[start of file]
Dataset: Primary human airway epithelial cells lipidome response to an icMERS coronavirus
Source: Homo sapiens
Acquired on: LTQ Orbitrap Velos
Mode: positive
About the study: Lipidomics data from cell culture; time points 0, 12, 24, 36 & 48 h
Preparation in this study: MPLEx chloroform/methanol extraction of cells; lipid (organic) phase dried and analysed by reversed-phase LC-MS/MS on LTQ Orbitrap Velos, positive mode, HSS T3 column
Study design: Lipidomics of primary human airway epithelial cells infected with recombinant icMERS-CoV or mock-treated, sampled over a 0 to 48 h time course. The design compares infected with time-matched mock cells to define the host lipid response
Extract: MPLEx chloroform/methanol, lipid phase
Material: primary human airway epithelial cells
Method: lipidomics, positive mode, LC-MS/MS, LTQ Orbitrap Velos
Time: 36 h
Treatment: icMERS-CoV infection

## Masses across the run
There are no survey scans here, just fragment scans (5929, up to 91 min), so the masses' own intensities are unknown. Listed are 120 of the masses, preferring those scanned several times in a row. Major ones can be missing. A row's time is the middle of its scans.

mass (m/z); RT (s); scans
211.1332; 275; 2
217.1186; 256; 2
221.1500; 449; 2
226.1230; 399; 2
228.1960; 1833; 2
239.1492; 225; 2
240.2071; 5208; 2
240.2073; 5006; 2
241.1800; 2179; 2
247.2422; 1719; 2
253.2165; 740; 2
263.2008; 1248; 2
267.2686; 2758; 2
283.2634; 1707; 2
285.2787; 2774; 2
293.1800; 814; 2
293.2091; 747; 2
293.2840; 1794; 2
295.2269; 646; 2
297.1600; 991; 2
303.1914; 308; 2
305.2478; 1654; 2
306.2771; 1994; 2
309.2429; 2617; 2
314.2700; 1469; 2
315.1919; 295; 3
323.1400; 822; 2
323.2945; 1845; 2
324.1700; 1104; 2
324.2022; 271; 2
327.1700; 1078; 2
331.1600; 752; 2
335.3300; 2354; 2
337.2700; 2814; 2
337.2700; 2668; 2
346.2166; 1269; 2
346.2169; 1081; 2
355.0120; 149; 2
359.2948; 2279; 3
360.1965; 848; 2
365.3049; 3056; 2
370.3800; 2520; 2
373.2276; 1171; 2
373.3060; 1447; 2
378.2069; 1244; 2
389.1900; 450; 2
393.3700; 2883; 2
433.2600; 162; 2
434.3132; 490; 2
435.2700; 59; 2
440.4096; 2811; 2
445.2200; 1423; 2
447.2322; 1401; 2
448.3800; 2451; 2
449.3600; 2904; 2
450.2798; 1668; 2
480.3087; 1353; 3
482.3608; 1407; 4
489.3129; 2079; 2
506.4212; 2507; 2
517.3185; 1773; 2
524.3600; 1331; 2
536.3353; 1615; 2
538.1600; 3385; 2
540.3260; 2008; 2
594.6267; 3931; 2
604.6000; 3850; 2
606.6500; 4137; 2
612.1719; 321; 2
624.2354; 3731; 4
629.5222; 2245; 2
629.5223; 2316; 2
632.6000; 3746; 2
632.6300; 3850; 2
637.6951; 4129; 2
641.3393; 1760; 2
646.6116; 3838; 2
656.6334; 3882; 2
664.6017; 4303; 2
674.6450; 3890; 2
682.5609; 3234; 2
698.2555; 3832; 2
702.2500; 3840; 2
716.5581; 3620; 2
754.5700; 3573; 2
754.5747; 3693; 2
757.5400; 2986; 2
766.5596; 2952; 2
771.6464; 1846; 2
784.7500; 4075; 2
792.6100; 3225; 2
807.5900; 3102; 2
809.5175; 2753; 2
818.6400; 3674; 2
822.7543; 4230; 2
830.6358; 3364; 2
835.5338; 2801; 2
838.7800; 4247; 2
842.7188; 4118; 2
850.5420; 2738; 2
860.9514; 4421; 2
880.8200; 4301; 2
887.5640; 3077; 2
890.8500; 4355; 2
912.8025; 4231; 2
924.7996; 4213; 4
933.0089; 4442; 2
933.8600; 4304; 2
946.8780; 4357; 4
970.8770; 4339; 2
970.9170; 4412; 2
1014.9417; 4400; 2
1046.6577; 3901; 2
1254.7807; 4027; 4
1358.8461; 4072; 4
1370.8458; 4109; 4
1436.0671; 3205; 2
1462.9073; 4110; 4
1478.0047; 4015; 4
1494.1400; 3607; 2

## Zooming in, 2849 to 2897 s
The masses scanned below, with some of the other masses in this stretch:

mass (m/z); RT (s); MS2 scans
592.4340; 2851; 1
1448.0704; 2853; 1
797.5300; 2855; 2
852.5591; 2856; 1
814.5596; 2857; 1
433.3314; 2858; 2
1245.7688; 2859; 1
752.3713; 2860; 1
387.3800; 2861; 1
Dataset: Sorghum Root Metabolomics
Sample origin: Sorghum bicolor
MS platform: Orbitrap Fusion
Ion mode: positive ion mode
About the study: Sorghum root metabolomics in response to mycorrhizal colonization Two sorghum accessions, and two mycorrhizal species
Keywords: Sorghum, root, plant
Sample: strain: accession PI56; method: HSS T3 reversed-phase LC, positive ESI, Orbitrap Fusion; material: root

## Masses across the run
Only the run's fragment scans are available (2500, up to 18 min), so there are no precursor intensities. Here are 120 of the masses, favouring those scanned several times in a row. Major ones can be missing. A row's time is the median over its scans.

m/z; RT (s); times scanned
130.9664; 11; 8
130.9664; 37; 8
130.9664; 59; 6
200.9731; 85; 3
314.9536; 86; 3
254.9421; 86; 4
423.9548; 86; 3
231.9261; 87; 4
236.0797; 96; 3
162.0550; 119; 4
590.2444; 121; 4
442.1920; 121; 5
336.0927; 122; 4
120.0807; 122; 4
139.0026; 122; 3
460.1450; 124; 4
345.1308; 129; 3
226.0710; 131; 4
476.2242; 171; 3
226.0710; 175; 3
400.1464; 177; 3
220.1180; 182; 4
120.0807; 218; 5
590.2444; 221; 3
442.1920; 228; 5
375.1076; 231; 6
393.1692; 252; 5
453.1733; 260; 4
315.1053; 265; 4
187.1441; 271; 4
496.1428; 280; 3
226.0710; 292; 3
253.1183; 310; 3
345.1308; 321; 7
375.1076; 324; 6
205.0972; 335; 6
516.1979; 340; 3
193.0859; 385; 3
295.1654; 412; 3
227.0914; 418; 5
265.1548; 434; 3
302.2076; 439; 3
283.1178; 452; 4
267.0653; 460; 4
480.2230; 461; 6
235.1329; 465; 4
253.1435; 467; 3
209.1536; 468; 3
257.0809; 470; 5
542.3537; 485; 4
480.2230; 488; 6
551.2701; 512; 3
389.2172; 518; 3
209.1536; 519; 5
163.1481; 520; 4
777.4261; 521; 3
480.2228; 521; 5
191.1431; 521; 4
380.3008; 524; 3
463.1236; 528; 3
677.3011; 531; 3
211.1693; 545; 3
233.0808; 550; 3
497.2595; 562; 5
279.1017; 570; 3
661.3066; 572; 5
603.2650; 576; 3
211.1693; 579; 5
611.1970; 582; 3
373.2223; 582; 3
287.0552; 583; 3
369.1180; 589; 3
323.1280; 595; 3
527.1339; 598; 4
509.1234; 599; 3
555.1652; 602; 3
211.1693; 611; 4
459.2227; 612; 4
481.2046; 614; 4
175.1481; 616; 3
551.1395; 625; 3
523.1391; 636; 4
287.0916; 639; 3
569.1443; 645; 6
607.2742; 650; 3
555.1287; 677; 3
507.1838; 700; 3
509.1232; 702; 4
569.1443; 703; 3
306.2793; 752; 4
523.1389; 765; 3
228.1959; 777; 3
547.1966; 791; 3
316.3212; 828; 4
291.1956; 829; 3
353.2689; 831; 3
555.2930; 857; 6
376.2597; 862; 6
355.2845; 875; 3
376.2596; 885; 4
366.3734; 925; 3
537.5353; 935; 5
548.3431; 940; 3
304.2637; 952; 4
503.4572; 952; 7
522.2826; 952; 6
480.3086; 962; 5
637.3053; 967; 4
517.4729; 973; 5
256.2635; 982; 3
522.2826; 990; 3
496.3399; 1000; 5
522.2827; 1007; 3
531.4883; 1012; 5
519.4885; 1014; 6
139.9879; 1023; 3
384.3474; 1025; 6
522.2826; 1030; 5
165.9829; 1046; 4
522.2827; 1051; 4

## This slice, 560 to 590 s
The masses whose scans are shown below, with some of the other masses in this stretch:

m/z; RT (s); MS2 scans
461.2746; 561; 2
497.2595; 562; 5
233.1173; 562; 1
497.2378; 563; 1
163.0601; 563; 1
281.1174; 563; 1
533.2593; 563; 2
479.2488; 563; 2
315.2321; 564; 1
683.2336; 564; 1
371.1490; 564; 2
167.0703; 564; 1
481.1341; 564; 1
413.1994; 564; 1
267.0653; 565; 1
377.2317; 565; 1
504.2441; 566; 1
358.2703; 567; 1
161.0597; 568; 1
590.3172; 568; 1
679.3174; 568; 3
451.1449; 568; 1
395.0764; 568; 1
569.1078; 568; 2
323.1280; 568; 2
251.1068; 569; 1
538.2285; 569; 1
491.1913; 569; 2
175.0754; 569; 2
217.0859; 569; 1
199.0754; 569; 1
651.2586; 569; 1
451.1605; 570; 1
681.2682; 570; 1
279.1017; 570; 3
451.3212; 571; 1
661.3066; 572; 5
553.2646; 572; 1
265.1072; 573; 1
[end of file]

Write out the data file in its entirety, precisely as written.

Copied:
Dataset: Primary human airway epithelial cells lipidome response to an icMERS coronavirus
Source: Homo sapiens
Acquired on: LTQ Orbitrap Velos
Mode: positive
About the study: Lipidomics data from cell culture; time points 0, 12, 24, 36 & 48 h
Preparation in this study: MPLEx chloroform/methanol extraction of cells; lipid (organic) phase dried and analysed by reversed-phase LC-MS/MS on LTQ Orbitrap Velos, positive mode, HSS T3 column
Study design: Lipidomics of primary human airway epithelial cells infected with recombinant icMERS-CoV or mock-treated, sampled over a 0 to 48 h time course. The design compares infected with time-matched mock cells to define the host lipid response
Extract: MPLEx chloroform/methanol, lipid phase
Material: primary human airway epithelial cells
Method: lipidomics, positive mode, LC-MS/MS, LTQ Orbitrap Velos
Time: 36 h
Treatment: icMERS-CoV infection

## Masses across the run
There are no survey scans here, just fragment scans (5929, up to 91 min), so the masses' own intensities are unknown. Listed are 120 of the masses, preferring those scanned several times in a row. Major ones can be missing. A row's time is the middle of its scans.

mass (m/z); RT (s); scans
211.1332; 275; 2
217.1186; 256; 2
221.1500; 449; 2
226.1230; 399; 2
228.1960; 1833; 2
239.1492; 225; 2
240.2071; 5208; 2
240.2073; 5006; 2
241.1800; 2179; 2
247.2422; 1719; 2
253.2165; 740; 2
263.2008; 1248; 2
267.2686; 2758; 2
283.2634; 1707; 2
285.2787; 2774; 2
293.1800; 814; 2
293.2091; 747; 2
293.2840; 1794; 2
295.2269; 646; 2
297.1600; 991; 2
303.1914; 308; 2
305.2478; 1654; 2
306.2771; 1994; 2
309.2429; 2617; 2
314.2700; 1469; 2
315.1919; 295; 3
323.1400; 822; 2
323.2945; 1845; 2
324.1700; 1104; 2
324.2022; 271; 2
327.1700; 1078; 2
331.1600; 752; 2
335.3300; 2354; 2
337.2700; 2814; 2
337.2700; 2668; 2
346.2166; 1269; 2
346.2169; 1081; 2
355.0120; 149; 2
359.2948; 2279; 3
360.1965; 848; 2
365.3049; 3056; 2
370.3800; 2520; 2
373.2276; 1171; 2
373.3060; 1447; 2
378.2069; 1244; 2
389.1900; 450; 2
393.3700; 2883; 2
433.2600; 162; 2
434.3132; 490; 2
435.2700; 59; 2
440.4096; 2811; 2
445.2200; 1423; 2
447.2322; 1401; 2
448.3800; 2451; 2
449.3600; 2904; 2
450.2798; 1668; 2
480.3087; 1353; 3
482.3608; 1407; 4
489.3129; 2079; 2
506.4212; 2507; 2
517.3185; 1773; 2
524.3600; 1331; 2
536.3353; 1615; 2
538.1600; 3385; 2
540.3260; 2008; 2
594.6267; 3931; 2
604.6000; 3850; 2
606.6500; 4137; 2
612.1719; 321; 2
624.2354; 3731; 4
629.5222; 2245; 2
629.5223; 2316; 2
632.6000; 3746; 2
632.6300; 3850; 2
637.6951; 4129; 2
641.3393; 1760; 2
646.6116; 3838; 2
656.6334; 3882; 2
664.6017; 4303; 2
674.6450; 3890; 2
682.5609; 3234; 2
698.2555; 3832; 2
702.2500; 3840; 2
716.5581; 3620; 2
754.5700; 3573; 2
754.5747; 3693; 2
757.5400; 2986; 2
766.5596; 2952; 2
771.6464; 1846; 2
784.7500; 4075; 2
792.6100; 3225; 2
807.5900; 3102; 2
809.5175; 2753; 2
818.6400; 3674; 2
822.7543; 4230; 2
830.6358; 3364; 2
835.5338; 2801; 2
838.7800; 4247; 2
842.7188; 4118; 2
850.5420; 2738; 2
860.9514; 4421; 2
880.8200; 4301; 2
887.5640; 3077; 2
890.8500; 4355; 2
912.8025; 4231; 2
924.7996; 4213; 4
933.0089; 4442; 2
933.8600; 4304; 2
946.8780; 4357; 4
970.8770; 4339; 2
970.9170; 4412; 2
1014.9417; 4400; 2
1046.6577; 3901; 2
1254.7807; 4027; 4
1358.8461; 4072; 4
1370.8458; 4109; 4
1436.0671; 3205; 2
1462.9073; 4110; 4
1478.0047; 4015; 4
1494.1400; 3607; 2

## Zooming in, 2849 to 2897 s
The masses scanned below, with some of the other masses in this stretch:

mass (m/z); RT (s); MS2 scans
592.4340; 2851; 1
1448.0704; 2853; 1
797.5300; 2855; 2
852.5591; 2856; 1
814.5596; 2857; 1
433.3314; 2858; 2
1245.7688; 2859; 1
752.3713; 2860; 1
387.3800; 2861; 1
Dataset: Sorghum Root Metabolomics
Sample origin: Sorghum bicolor
MS platform: Orbitrap Fusion
Ion mode: positive ion mode
About the study: Sorghum root metabolomics in response to mycorrhizal colonization Two sorghum accessions, and two mycorrhizal species
Keywords: Sorghum, root, plant
Sample: strain: accession PI56; method: HSS T3 reversed-phase LC, positive ESI, Orbitrap Fusion; material: root

## Masses across the run
Only the run's fragment scans are available (2500, up to 18 min), so there are no precursor intensities. Here are 120 of the masses, favouring those scanned several times in a row. Major ones can be missing. A row's time is the median over its scans.

m/z; RT (s); times scanned
130.9664; 11; 8
130.9664; 37; 8
130.9664; 59; 6
200.9731; 85; 3
314.9536; 86; 3
254.9421; 86; 4
423.9548; 86; 3
231.9261; 87; 4
236.0797; 96; 3
162.0550; 119; 4
590.2444; 121; 4
442.1920; 121; 5
336.0927; 122; 4
120.0807; 122; 4
139.0026; 122; 3
460.1450; 124; 4
345.1308; 129; 3
226.0710; 131; 4
476.2242; 171; 3
226.0710; 175; 3
400.1464; 177; 3
220.1180; 182; 4
120.0807; 218; 5
590.2444; 221; 3
442.1920; 228; 5
375.1076; 231; 6
393.1692; 252; 5
453.1733; 260; 4
315.1053; 265; 4
187.1441; 271; 4
496.1428; 280; 3
226.0710; 292; 3
253.1183; 310; 3
345.1308; 321; 7
375.1076; 324; 6
205.0972; 335; 6
516.1979; 340; 3
193.0859; 385; 3
295.1654; 412; 3
227.0914; 418; 5
265.1548; 434; 3
302.2076; 439; 3
283.1178; 452; 4
267.0653; 460; 4
480.2230; 461; 6
235.1329; 465; 4
253.1435; 467; 3
209.1536; 468; 3
257.0809; 470; 5
542.3537; 485; 4
480.2230; 488; 6
551.2701; 512; 3
389.2172; 518; 3
209.1536; 519; 5
163.1481; 520; 4
777.4261; 521; 3
480.2228; 521; 5
191.1431; 521; 4
380.3008; 524; 3
463.1236; 528; 3
677.3011; 531; 3
211.1693; 545; 3
233.0808; 550; 3
497.2595; 562; 5
279.1017; 570; 3
661.3066; 572; 5
603.2650; 576; 3
211.1693; 579; 5
611.1970; 582; 3
373.2223; 582; 3
287.0552; 583; 3
369.1180; 589; 3
323.1280; 595; 3
527.1339; 598; 4
509.1234; 599; 3
555.1652; 602; 3
211.1693; 611; 4
459.2227; 612; 4
481.2046; 614; 4
175.1481; 616; 3
551.1395; 625; 3
523.1391; 636; 4
287.0916; 639; 3
569.1443; 645; 6
607.2742; 650; 3
555.1287; 677; 3
507.1838; 700; 3
509.1232; 702; 4
569.1443; 703; 3
306.2793; 752; 4
523.1389; 765; 3
228.1959; 777; 3
547.1966; 791; 3
316.3212; 828; 4
291.1956; 829; 3
353.2689; 831; 3
555.2930; 857; 6
376.2597; 862; 6
355.2845; 875; 3
376.2596; 885; 4
366.3734; 925; 3
537.5353; 935; 5
548.3431; 940; 3
304.2637; 952; 4
503.4572; 952; 7
522.2826; 952; 6
480.3086; 962; 5
637.3053; 967; 4
517.4729; 973; 5
256.2635; 982; 3
522.2826; 990; 3
496.3399; 1000; 5
522.2827; 1007; 3
531.4883; 1012; 5
519.4885; 1014; 6
139.9879; 1023; 3
384.3474; 1025; 6
522.2826; 1030; 5
165.9829; 1046; 4
522.2827; 1051; 4

## This slice, 560 to 590 s
The masses whose scans are shown below, with some of the other masses in this stretch:

m/z; RT (s); MS2 scans
461.2746; 561; 2
497.2595; 562; 5
233.1173; 562; 1
497.2378; 563; 1
163.0601; 563; 1
281.1174; 563; 1
533.2593; 563; 2
479.2488; 563; 2
315.2321; 564; 1
683.2336; 564; 1
371.1490; 564; 2
167.0703; 564; 1
481.1341; 564; 1
413.1994; 564; 1
267.0653; 565; 1
377.2317; 565; 1
504.2441; 566; 1
358.2703; 567; 1
161.0597; 568; 1
590.3172; 568; 1
679.3174; 568; 3
451.1449; 568; 1
395.0764; 568; 1
569.1078; 568; 2
323.1280; 568; 2
251.1068; 569; 1
538.2285; 569; 1
491.1913; 569; 2
175.0754; 569; 2
217.0859; 569; 1
199.0754; 569; 1
651.2586; 569; 1
451.1605; 570; 1
681.2682; 570; 1
279.1017; 570; 3
451.3212; 571; 1
661.3066; 572; 5
553.2646; 572; 1
265.1072; 573; 1